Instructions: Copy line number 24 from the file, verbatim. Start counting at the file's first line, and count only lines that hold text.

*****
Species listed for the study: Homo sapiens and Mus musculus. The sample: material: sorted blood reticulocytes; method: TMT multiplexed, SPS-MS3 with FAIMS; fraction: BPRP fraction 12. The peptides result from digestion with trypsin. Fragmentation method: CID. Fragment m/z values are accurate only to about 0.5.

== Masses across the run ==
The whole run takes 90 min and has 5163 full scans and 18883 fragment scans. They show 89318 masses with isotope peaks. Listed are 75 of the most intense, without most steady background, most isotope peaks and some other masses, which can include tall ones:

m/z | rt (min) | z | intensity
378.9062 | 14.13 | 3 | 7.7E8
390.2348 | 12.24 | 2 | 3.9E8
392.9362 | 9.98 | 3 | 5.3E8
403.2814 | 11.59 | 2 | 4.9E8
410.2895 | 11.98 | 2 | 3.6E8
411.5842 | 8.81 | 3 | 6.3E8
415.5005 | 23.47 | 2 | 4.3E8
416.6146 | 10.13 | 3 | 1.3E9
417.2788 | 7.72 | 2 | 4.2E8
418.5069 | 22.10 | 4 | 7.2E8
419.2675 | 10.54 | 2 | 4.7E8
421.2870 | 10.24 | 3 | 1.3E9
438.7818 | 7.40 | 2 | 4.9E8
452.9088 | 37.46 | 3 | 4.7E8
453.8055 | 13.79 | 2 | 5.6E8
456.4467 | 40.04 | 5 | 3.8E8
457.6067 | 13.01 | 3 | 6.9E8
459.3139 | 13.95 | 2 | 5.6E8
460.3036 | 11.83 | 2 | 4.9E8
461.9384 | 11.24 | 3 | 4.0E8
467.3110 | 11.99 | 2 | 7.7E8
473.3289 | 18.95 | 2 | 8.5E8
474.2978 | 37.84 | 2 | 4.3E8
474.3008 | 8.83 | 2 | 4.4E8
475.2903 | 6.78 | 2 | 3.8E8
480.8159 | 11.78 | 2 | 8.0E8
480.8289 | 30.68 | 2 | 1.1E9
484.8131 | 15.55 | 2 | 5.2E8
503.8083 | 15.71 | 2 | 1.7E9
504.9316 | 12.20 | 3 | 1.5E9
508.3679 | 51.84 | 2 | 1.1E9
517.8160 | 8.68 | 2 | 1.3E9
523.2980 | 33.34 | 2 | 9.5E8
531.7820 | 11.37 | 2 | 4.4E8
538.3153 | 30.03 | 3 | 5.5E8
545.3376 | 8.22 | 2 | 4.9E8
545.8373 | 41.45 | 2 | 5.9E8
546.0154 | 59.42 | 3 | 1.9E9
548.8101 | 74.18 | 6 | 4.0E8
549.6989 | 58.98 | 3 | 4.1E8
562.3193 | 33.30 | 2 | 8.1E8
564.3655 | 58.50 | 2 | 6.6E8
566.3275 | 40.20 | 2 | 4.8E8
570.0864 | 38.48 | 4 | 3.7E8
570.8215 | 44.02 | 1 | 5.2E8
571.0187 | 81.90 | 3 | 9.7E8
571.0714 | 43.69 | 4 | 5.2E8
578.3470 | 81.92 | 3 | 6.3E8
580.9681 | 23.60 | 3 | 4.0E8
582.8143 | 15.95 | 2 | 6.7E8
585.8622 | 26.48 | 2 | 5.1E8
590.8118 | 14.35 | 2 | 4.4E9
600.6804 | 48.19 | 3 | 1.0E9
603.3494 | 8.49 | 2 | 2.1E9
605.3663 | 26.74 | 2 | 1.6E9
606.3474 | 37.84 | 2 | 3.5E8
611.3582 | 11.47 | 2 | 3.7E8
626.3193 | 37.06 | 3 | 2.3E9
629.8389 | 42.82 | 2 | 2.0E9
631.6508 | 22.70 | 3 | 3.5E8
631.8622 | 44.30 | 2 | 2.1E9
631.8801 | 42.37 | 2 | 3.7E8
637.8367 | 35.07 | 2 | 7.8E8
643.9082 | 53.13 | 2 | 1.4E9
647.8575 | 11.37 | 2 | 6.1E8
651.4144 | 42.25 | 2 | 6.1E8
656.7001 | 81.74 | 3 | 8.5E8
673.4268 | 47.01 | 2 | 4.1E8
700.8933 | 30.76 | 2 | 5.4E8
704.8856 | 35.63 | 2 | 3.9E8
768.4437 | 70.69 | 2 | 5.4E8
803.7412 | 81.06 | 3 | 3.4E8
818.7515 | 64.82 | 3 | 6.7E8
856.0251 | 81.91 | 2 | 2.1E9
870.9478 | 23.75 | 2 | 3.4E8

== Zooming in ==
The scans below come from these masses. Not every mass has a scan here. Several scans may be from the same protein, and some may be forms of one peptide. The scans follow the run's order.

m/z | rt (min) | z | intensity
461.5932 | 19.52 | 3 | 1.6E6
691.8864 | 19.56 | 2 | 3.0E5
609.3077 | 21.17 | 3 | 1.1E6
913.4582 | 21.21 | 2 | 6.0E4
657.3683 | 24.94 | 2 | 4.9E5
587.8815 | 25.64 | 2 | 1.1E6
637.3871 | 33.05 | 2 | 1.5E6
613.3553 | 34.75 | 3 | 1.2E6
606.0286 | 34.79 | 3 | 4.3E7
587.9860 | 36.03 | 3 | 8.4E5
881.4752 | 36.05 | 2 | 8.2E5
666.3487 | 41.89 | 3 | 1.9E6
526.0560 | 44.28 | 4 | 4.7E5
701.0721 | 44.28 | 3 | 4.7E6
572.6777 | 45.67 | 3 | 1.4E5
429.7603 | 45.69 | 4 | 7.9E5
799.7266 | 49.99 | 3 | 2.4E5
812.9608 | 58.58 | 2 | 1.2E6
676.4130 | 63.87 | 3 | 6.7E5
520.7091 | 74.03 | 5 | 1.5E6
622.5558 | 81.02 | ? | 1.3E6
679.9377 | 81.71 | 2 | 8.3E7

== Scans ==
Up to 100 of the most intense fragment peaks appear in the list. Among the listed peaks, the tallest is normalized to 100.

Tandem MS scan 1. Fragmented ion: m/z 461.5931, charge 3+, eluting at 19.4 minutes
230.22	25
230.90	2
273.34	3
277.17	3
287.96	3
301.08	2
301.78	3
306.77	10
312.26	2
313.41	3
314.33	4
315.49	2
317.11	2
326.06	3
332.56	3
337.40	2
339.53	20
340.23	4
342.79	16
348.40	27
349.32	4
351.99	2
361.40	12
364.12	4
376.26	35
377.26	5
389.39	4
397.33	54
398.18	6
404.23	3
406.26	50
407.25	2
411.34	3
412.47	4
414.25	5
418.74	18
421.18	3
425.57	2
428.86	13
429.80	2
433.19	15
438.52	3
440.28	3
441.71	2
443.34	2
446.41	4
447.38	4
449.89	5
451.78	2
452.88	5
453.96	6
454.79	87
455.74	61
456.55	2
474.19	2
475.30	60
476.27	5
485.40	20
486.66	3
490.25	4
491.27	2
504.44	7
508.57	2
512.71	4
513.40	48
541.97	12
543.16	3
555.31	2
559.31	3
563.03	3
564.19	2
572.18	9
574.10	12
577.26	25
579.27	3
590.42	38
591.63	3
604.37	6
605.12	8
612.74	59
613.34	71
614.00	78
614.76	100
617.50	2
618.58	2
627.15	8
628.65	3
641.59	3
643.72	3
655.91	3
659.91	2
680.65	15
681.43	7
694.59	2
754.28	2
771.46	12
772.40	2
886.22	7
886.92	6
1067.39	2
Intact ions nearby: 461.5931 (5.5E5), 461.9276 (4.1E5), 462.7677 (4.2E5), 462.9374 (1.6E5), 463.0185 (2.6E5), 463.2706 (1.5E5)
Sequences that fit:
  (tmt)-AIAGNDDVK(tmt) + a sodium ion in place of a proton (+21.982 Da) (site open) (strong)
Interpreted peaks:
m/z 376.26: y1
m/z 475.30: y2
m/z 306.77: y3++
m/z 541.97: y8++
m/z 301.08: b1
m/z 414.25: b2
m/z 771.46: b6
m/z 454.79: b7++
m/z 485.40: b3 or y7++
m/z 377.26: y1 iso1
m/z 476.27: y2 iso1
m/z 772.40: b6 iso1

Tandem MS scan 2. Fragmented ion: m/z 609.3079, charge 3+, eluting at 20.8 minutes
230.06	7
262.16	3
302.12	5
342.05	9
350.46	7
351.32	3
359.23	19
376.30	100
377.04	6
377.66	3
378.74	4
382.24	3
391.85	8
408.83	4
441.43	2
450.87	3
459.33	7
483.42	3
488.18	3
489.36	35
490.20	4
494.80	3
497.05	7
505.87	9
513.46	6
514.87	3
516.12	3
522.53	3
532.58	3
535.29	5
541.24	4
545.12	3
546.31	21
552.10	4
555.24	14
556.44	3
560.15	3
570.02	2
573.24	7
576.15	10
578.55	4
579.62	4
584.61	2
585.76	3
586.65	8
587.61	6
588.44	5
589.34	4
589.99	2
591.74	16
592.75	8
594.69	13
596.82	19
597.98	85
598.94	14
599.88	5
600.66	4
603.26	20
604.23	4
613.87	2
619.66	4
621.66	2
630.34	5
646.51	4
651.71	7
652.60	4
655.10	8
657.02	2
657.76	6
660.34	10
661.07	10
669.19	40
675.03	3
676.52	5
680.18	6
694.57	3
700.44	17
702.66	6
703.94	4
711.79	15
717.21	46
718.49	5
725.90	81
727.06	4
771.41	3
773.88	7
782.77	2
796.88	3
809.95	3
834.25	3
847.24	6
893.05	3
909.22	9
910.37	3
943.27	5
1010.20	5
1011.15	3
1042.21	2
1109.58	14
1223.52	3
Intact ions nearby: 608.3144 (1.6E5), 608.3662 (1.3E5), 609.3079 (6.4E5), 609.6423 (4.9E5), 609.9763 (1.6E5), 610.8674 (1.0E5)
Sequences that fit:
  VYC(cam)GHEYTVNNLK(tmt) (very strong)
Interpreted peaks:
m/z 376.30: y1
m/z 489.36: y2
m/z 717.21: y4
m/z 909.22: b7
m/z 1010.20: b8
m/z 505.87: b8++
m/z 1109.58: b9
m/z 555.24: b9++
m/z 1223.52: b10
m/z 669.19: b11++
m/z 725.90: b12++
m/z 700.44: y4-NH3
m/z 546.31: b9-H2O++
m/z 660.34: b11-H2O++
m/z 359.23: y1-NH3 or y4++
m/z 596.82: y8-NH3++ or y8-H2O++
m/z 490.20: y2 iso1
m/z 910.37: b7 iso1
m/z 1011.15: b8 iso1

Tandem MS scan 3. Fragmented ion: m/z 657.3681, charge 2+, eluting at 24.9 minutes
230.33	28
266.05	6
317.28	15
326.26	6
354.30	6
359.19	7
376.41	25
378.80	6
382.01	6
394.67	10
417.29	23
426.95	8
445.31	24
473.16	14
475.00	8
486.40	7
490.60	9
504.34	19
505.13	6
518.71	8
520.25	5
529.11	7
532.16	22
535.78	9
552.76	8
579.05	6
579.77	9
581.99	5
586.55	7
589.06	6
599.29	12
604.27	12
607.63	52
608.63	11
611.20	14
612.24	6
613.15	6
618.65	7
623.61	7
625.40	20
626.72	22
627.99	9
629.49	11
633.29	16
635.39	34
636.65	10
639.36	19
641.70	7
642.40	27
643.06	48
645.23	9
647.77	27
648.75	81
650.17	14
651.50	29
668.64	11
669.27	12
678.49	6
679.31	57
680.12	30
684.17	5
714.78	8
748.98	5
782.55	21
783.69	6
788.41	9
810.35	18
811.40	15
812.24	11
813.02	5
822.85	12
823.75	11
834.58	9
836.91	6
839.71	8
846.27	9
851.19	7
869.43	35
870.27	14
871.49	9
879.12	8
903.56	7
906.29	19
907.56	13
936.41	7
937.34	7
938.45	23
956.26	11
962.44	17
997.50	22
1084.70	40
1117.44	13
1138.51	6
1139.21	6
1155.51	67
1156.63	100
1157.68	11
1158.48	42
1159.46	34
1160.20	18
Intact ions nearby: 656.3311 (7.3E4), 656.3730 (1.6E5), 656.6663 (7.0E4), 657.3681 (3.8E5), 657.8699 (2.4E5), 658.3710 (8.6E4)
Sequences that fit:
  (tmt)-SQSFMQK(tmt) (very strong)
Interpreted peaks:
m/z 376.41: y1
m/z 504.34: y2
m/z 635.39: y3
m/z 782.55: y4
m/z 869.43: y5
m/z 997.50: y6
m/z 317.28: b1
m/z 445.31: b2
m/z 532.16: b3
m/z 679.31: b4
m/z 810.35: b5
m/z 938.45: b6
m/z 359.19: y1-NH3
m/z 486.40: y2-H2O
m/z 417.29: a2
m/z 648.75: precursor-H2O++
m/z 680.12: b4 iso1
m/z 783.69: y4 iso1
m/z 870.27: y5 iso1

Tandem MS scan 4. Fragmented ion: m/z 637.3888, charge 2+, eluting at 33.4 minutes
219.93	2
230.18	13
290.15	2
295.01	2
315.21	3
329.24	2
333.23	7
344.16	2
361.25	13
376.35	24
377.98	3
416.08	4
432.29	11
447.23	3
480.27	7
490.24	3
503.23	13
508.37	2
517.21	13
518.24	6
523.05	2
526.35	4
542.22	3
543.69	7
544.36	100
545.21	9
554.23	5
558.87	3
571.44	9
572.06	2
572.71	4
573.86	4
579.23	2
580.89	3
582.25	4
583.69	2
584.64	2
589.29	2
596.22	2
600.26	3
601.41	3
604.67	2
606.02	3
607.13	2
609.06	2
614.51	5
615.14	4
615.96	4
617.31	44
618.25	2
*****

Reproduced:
461.9384 | 11.24 | 3 | 4.0E8